How much: Free but donations for the artists are suggested.
Sample the sounds: NorthShore.noizart.com
Whatever its definition, Trish and Christoph's show has been performed everywhere from the lobby of the dilapidated Paramount Theater on Bay Street to the Staten Island Museum and the College of Staten Island.
"Christoph wanted to be involved in the community from the very beginning -- he was making these (S.I.) neighborhood T-shirts when we first met him," says Katie McCarthy, who with partner Steve Jones Daughs runs the ETG Cafe, where Mayer actually helped screw down floorboards before the duo made it their go-to spot for performances. "They have a lot of interests that resonate with me, like reusing and recycling things. Our whole business is founded on recycling. Having them involved gave us a really big boost from the beginning."
Tunes like "Bay Street Fellas," "North Shore, Sweet North Shore" and "Song for Bobby," a "Saturday Night Fever"-inspired number, make humorous and appreciative jabs at life on S.I. The duo also takes aim at everything from bizarre road signs and local vagrants to coverage of local stories in the Advance (why, asks Mayer, did the story about a bust at a pot grow-house include the locations of several churches in the accompanying graphic?).
"The North Shore still has a lot of untapped potential," says Mayer. "I think it really allows a creative person to grow artistically. There's a spatial and social freedom that nourishes ideas and activities. There's a sort of solidarity between folks here that I wouldn't want to miss -- less arrogance, I'd say."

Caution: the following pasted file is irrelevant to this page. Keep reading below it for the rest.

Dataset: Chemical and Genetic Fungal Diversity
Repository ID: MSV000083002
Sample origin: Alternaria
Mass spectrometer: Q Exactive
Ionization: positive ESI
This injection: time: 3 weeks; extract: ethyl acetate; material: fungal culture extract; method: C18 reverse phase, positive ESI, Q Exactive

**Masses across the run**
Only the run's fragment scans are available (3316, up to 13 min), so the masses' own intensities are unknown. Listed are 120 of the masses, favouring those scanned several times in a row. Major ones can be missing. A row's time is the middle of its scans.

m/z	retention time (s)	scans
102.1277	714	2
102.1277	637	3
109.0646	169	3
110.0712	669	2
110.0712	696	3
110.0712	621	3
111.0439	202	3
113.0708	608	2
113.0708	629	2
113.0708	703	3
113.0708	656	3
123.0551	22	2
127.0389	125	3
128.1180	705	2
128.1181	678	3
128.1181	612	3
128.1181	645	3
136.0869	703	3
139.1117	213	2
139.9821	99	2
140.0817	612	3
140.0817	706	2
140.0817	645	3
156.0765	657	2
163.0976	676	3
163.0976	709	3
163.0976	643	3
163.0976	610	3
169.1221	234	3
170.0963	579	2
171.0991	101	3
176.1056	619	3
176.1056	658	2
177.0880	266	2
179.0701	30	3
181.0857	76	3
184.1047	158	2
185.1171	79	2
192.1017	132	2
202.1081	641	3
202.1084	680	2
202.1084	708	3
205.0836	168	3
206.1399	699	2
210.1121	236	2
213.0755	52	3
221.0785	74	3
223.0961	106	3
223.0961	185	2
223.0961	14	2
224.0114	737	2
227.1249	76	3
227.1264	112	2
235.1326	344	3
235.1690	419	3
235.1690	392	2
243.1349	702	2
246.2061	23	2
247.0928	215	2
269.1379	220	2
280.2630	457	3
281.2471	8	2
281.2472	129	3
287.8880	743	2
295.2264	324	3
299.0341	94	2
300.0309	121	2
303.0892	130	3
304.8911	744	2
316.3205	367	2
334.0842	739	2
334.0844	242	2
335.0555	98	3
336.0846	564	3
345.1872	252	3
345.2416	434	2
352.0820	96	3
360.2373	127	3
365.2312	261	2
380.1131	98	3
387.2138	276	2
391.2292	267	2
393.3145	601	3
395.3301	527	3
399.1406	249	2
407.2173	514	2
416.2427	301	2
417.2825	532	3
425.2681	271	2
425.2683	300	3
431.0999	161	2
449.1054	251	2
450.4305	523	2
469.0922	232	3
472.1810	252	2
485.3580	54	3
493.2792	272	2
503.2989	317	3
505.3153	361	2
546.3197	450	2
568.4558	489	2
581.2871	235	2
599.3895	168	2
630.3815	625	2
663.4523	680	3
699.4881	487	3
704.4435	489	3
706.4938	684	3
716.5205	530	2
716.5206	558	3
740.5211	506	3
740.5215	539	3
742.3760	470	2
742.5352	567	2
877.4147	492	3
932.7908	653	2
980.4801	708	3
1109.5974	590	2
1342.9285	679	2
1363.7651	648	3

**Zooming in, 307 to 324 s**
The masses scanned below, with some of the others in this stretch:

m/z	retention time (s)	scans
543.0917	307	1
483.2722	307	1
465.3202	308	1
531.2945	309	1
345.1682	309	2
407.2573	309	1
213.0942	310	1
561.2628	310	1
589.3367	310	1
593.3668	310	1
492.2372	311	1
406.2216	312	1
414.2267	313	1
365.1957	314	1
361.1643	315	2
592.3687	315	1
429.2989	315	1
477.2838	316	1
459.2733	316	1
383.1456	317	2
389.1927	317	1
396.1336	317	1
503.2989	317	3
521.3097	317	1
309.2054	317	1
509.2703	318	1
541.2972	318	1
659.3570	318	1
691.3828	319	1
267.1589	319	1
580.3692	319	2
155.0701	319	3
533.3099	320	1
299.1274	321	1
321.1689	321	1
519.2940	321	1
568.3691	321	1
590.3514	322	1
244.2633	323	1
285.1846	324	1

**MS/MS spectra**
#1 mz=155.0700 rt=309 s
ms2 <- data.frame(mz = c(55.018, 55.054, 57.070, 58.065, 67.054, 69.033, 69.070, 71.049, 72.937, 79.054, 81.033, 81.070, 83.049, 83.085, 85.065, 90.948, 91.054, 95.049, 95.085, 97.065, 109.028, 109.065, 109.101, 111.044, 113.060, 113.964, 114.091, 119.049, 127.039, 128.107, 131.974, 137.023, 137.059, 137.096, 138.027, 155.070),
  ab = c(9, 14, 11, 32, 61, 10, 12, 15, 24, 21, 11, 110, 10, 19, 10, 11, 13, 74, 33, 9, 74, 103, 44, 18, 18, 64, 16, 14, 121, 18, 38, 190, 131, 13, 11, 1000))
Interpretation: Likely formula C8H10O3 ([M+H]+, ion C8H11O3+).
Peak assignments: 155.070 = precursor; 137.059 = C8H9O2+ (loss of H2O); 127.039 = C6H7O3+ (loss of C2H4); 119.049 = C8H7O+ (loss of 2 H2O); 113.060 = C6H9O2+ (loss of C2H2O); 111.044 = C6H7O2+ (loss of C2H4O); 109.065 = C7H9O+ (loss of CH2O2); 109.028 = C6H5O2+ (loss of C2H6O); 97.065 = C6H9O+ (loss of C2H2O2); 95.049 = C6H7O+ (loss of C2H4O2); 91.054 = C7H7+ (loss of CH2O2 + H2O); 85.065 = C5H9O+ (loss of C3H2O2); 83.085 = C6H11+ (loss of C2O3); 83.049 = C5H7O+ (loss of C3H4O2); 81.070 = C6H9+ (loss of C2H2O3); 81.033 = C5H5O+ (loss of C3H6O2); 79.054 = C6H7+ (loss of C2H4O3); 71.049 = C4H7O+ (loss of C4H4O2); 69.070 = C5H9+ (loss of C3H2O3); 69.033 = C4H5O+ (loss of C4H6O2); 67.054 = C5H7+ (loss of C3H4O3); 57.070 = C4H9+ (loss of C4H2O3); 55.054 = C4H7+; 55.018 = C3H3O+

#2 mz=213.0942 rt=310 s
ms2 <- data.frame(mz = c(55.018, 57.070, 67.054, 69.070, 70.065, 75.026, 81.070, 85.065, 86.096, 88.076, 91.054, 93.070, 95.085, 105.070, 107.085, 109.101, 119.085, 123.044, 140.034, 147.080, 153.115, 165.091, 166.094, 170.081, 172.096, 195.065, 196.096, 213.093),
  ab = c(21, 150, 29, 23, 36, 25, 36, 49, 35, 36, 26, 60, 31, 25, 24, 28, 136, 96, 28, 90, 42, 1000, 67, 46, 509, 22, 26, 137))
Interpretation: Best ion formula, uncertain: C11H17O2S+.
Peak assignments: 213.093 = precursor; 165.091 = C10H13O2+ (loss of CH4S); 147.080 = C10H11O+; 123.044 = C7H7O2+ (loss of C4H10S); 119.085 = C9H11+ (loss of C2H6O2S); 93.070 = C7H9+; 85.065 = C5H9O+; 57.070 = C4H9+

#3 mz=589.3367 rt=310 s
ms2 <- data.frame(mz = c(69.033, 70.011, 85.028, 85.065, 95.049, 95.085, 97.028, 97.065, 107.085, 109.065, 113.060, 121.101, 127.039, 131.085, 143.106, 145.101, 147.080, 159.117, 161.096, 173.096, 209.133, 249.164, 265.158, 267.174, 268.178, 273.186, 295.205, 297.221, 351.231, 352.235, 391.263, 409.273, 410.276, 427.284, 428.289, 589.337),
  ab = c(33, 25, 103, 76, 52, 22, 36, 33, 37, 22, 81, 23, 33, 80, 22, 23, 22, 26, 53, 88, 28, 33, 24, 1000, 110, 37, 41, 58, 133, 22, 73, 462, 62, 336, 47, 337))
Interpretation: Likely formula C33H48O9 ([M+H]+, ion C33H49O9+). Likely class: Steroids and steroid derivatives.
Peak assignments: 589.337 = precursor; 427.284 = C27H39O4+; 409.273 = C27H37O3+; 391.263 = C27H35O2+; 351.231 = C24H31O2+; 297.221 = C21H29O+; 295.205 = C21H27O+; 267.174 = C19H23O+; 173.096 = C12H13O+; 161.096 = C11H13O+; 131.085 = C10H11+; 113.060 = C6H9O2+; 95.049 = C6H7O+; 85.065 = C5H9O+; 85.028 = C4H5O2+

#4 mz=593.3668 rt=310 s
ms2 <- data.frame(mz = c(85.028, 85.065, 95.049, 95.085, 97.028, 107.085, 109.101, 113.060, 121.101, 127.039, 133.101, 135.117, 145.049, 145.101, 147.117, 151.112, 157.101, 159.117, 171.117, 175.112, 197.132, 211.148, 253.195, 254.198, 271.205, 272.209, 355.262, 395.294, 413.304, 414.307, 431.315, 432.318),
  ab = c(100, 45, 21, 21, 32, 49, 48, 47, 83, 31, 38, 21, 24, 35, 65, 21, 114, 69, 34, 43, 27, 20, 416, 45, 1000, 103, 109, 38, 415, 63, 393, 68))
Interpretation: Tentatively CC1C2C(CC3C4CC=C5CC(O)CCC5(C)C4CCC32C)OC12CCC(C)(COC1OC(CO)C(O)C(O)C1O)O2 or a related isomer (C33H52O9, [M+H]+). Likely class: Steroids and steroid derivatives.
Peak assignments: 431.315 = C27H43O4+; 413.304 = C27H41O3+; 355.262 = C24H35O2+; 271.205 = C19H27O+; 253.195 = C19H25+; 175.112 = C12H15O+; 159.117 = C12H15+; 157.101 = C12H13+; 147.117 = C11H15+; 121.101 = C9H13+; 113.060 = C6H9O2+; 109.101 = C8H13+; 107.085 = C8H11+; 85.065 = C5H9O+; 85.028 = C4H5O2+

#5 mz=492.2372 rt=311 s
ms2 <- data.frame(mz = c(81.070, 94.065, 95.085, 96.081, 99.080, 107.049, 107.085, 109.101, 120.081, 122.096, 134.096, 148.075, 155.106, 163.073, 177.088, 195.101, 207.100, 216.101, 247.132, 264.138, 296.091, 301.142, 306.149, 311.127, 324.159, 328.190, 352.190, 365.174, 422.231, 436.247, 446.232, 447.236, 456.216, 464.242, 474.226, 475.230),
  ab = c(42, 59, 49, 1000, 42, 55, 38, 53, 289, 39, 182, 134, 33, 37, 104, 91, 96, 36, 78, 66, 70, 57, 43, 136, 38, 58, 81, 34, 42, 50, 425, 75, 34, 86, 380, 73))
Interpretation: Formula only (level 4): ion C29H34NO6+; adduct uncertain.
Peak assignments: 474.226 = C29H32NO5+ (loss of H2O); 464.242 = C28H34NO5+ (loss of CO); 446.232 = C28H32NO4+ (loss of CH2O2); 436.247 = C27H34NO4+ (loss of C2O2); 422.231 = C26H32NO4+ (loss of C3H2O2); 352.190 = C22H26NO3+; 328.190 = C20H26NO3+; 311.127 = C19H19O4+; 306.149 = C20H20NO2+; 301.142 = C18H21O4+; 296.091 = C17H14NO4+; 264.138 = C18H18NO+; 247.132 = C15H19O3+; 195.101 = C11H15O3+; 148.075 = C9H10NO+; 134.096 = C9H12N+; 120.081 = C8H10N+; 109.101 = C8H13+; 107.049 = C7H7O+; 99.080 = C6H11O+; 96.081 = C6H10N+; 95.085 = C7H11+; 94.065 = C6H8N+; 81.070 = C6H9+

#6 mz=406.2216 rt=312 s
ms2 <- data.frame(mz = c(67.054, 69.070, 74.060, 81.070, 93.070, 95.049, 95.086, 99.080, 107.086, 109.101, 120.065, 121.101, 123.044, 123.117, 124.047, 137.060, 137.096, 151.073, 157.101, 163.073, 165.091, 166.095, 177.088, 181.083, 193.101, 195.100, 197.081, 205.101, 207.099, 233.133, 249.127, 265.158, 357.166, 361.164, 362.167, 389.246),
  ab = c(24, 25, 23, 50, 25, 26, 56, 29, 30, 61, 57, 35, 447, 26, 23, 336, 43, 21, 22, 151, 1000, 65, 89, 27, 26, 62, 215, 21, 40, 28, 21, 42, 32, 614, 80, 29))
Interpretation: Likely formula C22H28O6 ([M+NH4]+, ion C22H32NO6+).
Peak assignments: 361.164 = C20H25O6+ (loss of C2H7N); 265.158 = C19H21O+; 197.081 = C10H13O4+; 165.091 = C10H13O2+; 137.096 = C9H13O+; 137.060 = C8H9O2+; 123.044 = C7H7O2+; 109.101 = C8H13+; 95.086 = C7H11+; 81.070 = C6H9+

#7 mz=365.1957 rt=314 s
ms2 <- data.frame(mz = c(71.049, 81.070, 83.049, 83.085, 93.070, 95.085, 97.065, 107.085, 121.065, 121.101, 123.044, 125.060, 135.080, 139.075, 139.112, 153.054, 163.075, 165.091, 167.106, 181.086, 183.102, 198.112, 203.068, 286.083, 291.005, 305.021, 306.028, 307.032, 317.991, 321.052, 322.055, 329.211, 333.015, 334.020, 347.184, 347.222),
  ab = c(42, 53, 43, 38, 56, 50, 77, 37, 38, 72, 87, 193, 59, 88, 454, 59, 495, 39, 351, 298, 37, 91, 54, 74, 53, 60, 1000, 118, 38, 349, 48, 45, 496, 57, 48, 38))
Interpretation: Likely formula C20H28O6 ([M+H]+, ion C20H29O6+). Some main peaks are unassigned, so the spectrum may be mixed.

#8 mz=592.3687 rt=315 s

This sort of hyper-local material inspired by the North Shore has resulted in lots of attention for the duo, both in AWE and in the New York Times, which centered a story about the possibility of a burgeoning S.I. hipster scene on Mayer. By the same token, the duo seems somewhat removed from their own environment, even though they've lived here together for more than six years.
"I don't generally feel as an outsider. I've lived here for too long and most of my friends are here," says Mayer. "But I guess I carry some innate habits that make me look and feel a little different at times. Like the inability to leave certain things on the street."
At times, the unique quality of Trish and Christoph as performers -- and their penchant for being humorous about true Staten Island life -- can be controversial, even for their fans.
"Sometimes I feel like their commentary is coming from a mean-spirited place, and sometimes I feel like I'm over-thinking it and I just need to relax," says Sara Valentine, a local performing arts impresario who booked the duo for her Best of the Boroughs show at Manhattan's PS 122. "I grew up in South Jersey, and it's not all that different from Staten Island. I see them preaching to the converted all the time at ETG. I'd love to present them at a place like Cargo, where the crowd is more mixed, and see the reaction there."
Either way, Trish and Christoph has become a North Shore treasure of sorts -- whether you encounter them "recycling" on the street or via one of their homemade CDs, adorned with iconic S.I. landmarks.
"There are various aspects to our art and feelings toward Staten Island -- there is a love for it, there is a concern," Mayer says. "There's being really annoyed and upset sometimes. There's a feeling that it's undervalued or overvalued. But it's like America, you know? It's a small Island but we have everything. People ask me, 'Are you ever going to run out of material?' No way. I live here. I'm writing songs about my life."
BACK TALK: AWE music writer Ben Johnson can be reached at firstname.lastname@example.org.
Last Update 2008-12-16 | Copyrightę Christoph Mayer 2009